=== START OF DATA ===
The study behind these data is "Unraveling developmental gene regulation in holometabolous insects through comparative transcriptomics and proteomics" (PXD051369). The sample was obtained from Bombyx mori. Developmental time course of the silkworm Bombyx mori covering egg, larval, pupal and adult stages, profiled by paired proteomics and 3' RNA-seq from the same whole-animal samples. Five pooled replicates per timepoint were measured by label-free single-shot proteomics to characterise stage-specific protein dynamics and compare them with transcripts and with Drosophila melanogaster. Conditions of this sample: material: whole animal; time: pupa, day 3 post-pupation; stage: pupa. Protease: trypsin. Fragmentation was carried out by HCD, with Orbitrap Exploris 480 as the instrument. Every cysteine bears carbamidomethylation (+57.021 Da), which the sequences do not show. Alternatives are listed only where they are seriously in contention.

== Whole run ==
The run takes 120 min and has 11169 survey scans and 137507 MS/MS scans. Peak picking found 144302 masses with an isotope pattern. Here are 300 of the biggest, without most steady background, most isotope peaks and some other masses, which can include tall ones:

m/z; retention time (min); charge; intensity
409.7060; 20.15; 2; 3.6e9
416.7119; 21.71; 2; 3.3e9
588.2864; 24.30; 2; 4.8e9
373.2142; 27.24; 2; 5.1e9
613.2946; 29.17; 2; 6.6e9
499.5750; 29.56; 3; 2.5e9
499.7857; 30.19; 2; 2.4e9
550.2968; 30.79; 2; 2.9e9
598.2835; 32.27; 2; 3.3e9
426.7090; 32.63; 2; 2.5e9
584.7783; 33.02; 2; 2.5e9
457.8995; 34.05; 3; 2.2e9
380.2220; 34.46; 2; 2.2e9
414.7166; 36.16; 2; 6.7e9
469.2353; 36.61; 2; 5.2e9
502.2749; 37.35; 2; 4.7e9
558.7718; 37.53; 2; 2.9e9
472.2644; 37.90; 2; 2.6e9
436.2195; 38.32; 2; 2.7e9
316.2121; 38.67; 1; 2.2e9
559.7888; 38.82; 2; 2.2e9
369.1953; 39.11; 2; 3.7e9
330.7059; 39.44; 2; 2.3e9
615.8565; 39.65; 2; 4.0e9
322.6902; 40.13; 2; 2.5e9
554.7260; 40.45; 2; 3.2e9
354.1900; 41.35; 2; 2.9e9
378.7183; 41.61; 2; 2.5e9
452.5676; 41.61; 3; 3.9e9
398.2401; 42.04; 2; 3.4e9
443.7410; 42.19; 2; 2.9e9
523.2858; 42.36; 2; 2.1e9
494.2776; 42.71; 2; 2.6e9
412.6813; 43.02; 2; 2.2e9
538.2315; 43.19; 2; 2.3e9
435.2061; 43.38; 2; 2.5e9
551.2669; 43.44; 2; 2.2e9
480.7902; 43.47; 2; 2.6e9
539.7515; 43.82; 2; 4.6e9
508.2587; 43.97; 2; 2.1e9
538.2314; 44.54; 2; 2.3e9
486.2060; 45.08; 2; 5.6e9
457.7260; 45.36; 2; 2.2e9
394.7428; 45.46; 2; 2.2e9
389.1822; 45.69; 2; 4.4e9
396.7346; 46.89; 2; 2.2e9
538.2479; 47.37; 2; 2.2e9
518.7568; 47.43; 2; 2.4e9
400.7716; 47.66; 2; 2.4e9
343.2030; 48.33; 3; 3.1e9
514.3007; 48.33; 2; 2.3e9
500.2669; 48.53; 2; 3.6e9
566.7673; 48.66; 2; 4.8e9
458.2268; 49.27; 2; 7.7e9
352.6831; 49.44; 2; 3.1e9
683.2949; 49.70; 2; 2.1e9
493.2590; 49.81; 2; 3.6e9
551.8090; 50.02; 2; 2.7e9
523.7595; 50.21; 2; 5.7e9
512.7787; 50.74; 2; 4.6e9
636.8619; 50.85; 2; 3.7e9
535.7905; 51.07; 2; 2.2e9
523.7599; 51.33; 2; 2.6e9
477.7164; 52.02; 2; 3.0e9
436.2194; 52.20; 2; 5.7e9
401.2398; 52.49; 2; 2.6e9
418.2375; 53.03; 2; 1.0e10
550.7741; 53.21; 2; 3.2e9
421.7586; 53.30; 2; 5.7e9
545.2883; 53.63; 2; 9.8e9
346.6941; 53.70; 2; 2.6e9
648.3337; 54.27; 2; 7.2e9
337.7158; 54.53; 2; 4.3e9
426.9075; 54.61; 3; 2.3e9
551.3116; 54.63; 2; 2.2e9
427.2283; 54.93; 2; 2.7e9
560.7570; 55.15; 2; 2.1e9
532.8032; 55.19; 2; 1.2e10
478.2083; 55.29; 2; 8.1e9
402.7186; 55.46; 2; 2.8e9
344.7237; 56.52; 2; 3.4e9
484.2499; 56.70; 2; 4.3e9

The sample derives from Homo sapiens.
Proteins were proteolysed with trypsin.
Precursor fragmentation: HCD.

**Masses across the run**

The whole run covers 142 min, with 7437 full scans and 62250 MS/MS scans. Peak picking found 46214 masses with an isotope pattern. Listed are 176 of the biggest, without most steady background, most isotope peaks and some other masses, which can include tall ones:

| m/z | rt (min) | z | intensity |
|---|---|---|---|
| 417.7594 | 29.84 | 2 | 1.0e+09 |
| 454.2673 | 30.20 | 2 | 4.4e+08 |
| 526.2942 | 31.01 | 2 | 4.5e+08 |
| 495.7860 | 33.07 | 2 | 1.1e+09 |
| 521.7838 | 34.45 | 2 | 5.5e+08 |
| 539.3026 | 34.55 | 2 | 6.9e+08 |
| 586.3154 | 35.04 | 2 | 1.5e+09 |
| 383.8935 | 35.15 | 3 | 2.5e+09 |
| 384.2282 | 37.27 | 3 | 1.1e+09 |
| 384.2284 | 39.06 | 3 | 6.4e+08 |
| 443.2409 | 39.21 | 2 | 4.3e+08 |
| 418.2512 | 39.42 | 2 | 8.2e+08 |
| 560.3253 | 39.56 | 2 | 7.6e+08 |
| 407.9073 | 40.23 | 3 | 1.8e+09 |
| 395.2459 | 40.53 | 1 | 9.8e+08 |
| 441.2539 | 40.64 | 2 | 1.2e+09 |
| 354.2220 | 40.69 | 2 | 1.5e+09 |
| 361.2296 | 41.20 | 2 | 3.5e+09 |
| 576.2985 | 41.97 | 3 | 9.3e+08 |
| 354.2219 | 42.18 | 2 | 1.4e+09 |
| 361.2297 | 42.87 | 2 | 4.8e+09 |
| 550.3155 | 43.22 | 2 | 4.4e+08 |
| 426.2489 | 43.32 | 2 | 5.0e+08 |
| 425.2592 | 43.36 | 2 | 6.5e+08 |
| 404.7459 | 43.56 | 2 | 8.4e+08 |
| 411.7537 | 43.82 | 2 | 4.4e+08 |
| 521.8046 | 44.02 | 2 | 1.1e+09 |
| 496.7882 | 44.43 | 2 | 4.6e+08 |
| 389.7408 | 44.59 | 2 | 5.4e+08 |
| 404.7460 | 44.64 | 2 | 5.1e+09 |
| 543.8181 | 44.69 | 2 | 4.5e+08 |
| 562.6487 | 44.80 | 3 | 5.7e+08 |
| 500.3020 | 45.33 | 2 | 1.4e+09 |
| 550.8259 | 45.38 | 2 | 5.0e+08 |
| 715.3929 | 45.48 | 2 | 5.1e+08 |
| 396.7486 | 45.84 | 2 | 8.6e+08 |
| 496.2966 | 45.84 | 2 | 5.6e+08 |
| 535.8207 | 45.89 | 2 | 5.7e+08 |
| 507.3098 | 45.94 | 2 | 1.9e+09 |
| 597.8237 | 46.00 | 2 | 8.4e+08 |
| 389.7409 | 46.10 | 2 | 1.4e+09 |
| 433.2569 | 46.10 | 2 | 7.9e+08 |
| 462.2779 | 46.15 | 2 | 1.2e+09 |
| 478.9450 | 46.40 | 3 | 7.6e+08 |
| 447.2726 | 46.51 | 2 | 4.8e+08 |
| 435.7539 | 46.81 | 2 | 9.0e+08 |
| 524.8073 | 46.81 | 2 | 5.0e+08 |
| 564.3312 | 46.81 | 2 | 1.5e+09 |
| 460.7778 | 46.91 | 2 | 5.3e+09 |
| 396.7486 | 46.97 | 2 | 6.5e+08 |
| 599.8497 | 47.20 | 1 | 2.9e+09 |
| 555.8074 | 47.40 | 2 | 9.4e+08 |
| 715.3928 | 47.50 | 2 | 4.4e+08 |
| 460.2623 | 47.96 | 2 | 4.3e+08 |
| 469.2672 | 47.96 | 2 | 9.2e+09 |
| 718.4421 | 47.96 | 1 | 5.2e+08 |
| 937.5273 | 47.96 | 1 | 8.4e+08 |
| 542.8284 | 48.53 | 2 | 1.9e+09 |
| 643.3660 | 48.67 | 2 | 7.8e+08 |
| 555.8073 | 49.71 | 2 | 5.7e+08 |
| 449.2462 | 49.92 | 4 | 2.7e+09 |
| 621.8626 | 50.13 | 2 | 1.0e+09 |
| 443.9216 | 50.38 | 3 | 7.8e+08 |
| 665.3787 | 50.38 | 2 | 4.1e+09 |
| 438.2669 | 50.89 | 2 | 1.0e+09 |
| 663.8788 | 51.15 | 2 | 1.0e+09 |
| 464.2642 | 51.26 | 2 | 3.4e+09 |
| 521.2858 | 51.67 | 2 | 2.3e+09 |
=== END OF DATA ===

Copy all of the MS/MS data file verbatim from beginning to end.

The study behind these data is "Unraveling developmental gene regulation in holometabolous insects through comparative transcriptomics and proteomics" (PXD051369). The sample was obtained from Bombyx mori. Developmental time course of the silkworm Bombyx mori covering egg, larval, pupal and adult stages, profiled by paired proteomics and 3' RNA-seq from the same whole-animal samples. Five pooled replicates per timepoint were measured by label-free single-shot proteomics to characterise stage-specific protein dynamics and compare them with transcripts and with Drosophila melanogaster. Conditions of this sample: material: whole animal; time: pupa, day 3 post-pupation; stage: pupa. Protease: trypsin. Fragmentation was carried out by HCD, with Orbitrap Exploris 480 as the instrument. Every cysteine bears carbamidomethylation (+57.021 Da), which the sequences do not show. Alternatives are listed only where they are seriously in contention.

== Whole run ==
The run takes 120 min and has 11169 survey scans and 137507 MS/MS scans. Peak picking found 144302 masses with an isotope pattern. Here are 300 of the biggest, without most steady background, most isotope peaks and some other masses, which can include tall ones:

m/z; retention time (min); charge; intensity
409.7060; 20.15; 2; 3.6e9
416.7119; 21.71; 2; 3.3e9
588.2864; 24.30; 2; 4.8e9
373.2142; 27.24; 2; 5.1e9
613.2946; 29.17; 2; 6.6e9
499.5750; 29.56; 3; 2.5e9
499.7857; 30.19; 2; 2.4e9
550.2968; 30.79; 2; 2.9e9
598.2835; 32.27; 2; 3.3e9
426.7090; 32.63; 2; 2.5e9
584.7783; 33.02; 2; 2.5e9
457.8995; 34.05; 3; 2.2e9
380.2220; 34.46; 2; 2.2e9
414.7166; 36.16; 2; 6.7e9
469.2353; 36.61; 2; 5.2e9
502.2749; 37.35; 2; 4.7e9
558.7718; 37.53; 2; 2.9e9
472.2644; 37.90; 2; 2.6e9
436.2195; 38.32; 2; 2.7e9
316.2121; 38.67; 1; 2.2e9
559.7888; 38.82; 2; 2.2e9
369.1953; 39.11; 2; 3.7e9
330.7059; 39.44; 2; 2.3e9
615.8565; 39.65; 2; 4.0e9
322.6902; 40.13; 2; 2.5e9
554.7260; 40.45; 2; 3.2e9
354.1900; 41.35; 2; 2.9e9
378.7183; 41.61; 2; 2.5e9
452.5676; 41.61; 3; 3.9e9
398.2401; 42.04; 2; 3.4e9
443.7410; 42.19; 2; 2.9e9
523.2858; 42.36; 2; 2.1e9
494.2776; 42.71; 2; 2.6e9
412.6813; 43.02; 2; 2.2e9
538.2315; 43.19; 2; 2.3e9
435.2061; 43.38; 2; 2.5e9
551.2669; 43.44; 2; 2.2e9
480.7902; 43.47; 2; 2.6e9
539.7515; 43.82; 2; 4.6e9
508.2587; 43.97; 2; 2.1e9
538.2314; 44.54; 2; 2.3e9
486.2060; 45.08; 2; 5.6e9
457.7260; 45.36; 2; 2.2e9
394.7428; 45.46; 2; 2.2e9
389.1822; 45.69; 2; 4.4e9
396.7346; 46.89; 2; 2.2e9
538.2479; 47.37; 2; 2.2e9
518.7568; 47.43; 2; 2.4e9
400.7716; 47.66; 2; 2.4e9
343.2030; 48.33; 3; 3.1e9
514.3007; 48.33; 2; 2.3e9
500.2669; 48.53; 2; 3.6e9
566.7673; 48.66; 2; 4.8e9
458.2268; 49.27; 2; 7.7e9
352.6831; 49.44; 2; 3.1e9
683.2949; 49.70; 2; 2.1e9
493.2590; 49.81; 2; 3.6e9
551.8090; 50.02; 2; 2.7e9
523.7595; 50.21; 2; 5.7e9
512.7787; 50.74; 2; 4.6e9
636.8619; 50.85; 2; 3.7e9
535.7905; 51.07; 2; 2.2e9
523.7599; 51.33; 2; 2.6e9
477.7164; 52.02; 2; 3.0e9
436.2194; 52.20; 2; 5.7e9
401.2398; 52.49; 2; 2.6e9
418.2375; 53.03; 2; 1.0e10
550.7741; 53.21; 2; 3.2e9
421.7586; 53.30; 2; 5.7e9
545.2883; 53.63; 2; 9.8e9
346.6941; 53.70; 2; 2.6e9
648.3337; 54.27; 2; 7.2e9
337.7158; 54.53; 2; 4.3e9
426.9075; 54.61; 3; 2.3e9
551.3116; 54.63; 2; 2.2e9
427.2283; 54.93; 2; 2.7e9
560.7570; 55.15; 2; 2.1e9
532.8032; 55.19; 2; 1.2e10
478.2083; 55.29; 2; 8.1e9
402.7186; 55.46; 2; 2.8e9
344.7237; 56.52; 2; 3.4e9
484.2499; 56.70; 2; 4.3e9

The sample derives from Homo sapiens.
Proteins were proteolysed with trypsin.
Precursor fragmentation: HCD.

**Masses across the run**

The whole run covers 142 min, with 7437 full scans and 62250 MS/MS scans. Peak picking found 46214 masses with an isotope pattern. Listed are 176 of the biggest, without most steady background, most isotope peaks and some other masses, which can include tall ones:

| m/z | rt (min) | z | intensity |
|---|---|---|---|
| 417.7594 | 29.84 | 2 | 1.0e+09 |
| 454.2673 | 30.20 | 2 | 4.4e+08 |
| 526.2942 | 31.01 | 2 | 4.5e+08 |
| 495.7860 | 33.07 | 2 | 1.1e+09 |
| 521.7838 | 34.45 | 2 | 5.5e+08 |
| 539.3026 | 34.55 | 2 | 6.9e+08 |
| 586.3154 | 35.04 | 2 | 1.5e+09 |
| 383.8935 | 35.15 | 3 | 2.5e+09 |
| 384.2282 | 37.27 | 3 | 1.1e+09 |
| 384.2284 | 39.06 | 3 | 6.4e+08 |
| 443.2409 | 39.21 | 2 | 4.3e+08 |
| 418.2512 | 39.42 | 2 | 8.2e+08 |
| 560.3253 | 39.56 | 2 | 7.6e+08 |
| 407.9073 | 40.23 | 3 | 1.8e+09 |
| 395.2459 | 40.53 | 1 | 9.8e+08 |
| 441.2539 | 40.64 | 2 | 1.2e+09 |
| 354.2220 | 40.69 | 2 | 1.5e+09 |
| 361.2296 | 41.20 | 2 | 3.5e+09 |
| 576.2985 | 41.97 | 3 | 9.3e+08 |
| 354.2219 | 42.18 | 2 | 1.4e+09 |
| 361.2297 | 42.87 | 2 | 4.8e+09 |
| 550.3155 | 43.22 | 2 | 4.4e+08 |
| 426.2489 | 43.32 | 2 | 5.0e+08 |
| 425.2592 | 43.36 | 2 | 6.5e+08 |
| 404.7459 | 43.56 | 2 | 8.4e+08 |
| 411.7537 | 43.82 | 2 | 4.4e+08 |
| 521.8046 | 44.02 | 2 | 1.1e+09 |
| 496.7882 | 44.43 | 2 | 4.6e+08 |
| 389.7408 | 44.59 | 2 | 5.4e+08 |
| 404.7460 | 44.64 | 2 | 5.1e+09 |
| 543.8181 | 44.69 | 2 | 4.5e+08 |
| 562.6487 | 44.80 | 3 | 5.7e+08 |
| 500.3020 | 45.33 | 2 | 1.4e+09 |
| 550.8259 | 45.38 | 2 | 5.0e+08 |
| 715.3929 | 45.48 | 2 | 5.1e+08 |
| 396.7486 | 45.84 | 2 | 8.6e+08 |
| 496.2966 | 45.84 | 2 | 5.6e+08 |
| 535.8207 | 45.89 | 2 | 5.7e+08 |
| 507.3098 | 45.94 | 2 | 1.9e+09 |
| 597.8237 | 46.00 | 2 | 8.4e+08 |
| 389.7409 | 46.10 | 2 | 1.4e+09 |
| 433.2569 | 46.10 | 2 | 7.9e+08 |
| 462.2779 | 46.15 | 2 | 1.2e+09 |
| 478.9450 | 46.40 | 3 | 7.6e+08 |
| 447.2726 | 46.51 | 2 | 4.8e+08 |
| 435.7539 | 46.81 | 2 | 9.0e+08 |
| 524.8073 | 46.81 | 2 | 5.0e+08 |
| 564.3312 | 46.81 | 2 | 1.5e+09 |
| 460.7778 | 46.91 | 2 | 5.3e+09 |
| 396.7486 | 46.97 | 2 | 6.5e+08 |
| 599.8497 | 47.20 | 1 | 2.9e+09 |
| 555.8074 | 47.40 | 2 | 9.4e+08 |
| 715.3928 | 47.50 | 2 | 4.4e+08 |
| 460.2623 | 47.96 | 2 | 4.3e+08 |
| 469.2672 | 47.96 | 2 | 9.2e+09 |
| 718.4421 | 47.96 | 1 | 5.2e+08 |
| 937.5273 | 47.96 | 1 | 8.4e+08 |
| 542.8284 | 48.53 | 2 | 1.9e+09 |
| 643.3660 | 48.67 | 2 | 7.8e+08 |
| 555.8073 | 49.71 | 2 | 5.7e+08 |
| 449.2462 | 49.92 | 4 | 2.7e+09 |
| 621.8626 | 50.13 | 2 | 1.0e+09 |
| 443.9216 | 50.38 | 3 | 7.8e+08 |
| 665.3787 | 50.38 | 2 | 4.1e+09 |
| 438.2669 | 50.89 | 2 | 1.0e+09 |
| 663.8788 | 51.15 | 2 | 1.0e+09 |
| 464.2642 | 51.26 | 2 | 3.4e+09 |
| 521.2858 | 51.67 | 2 | 2.3e+09 |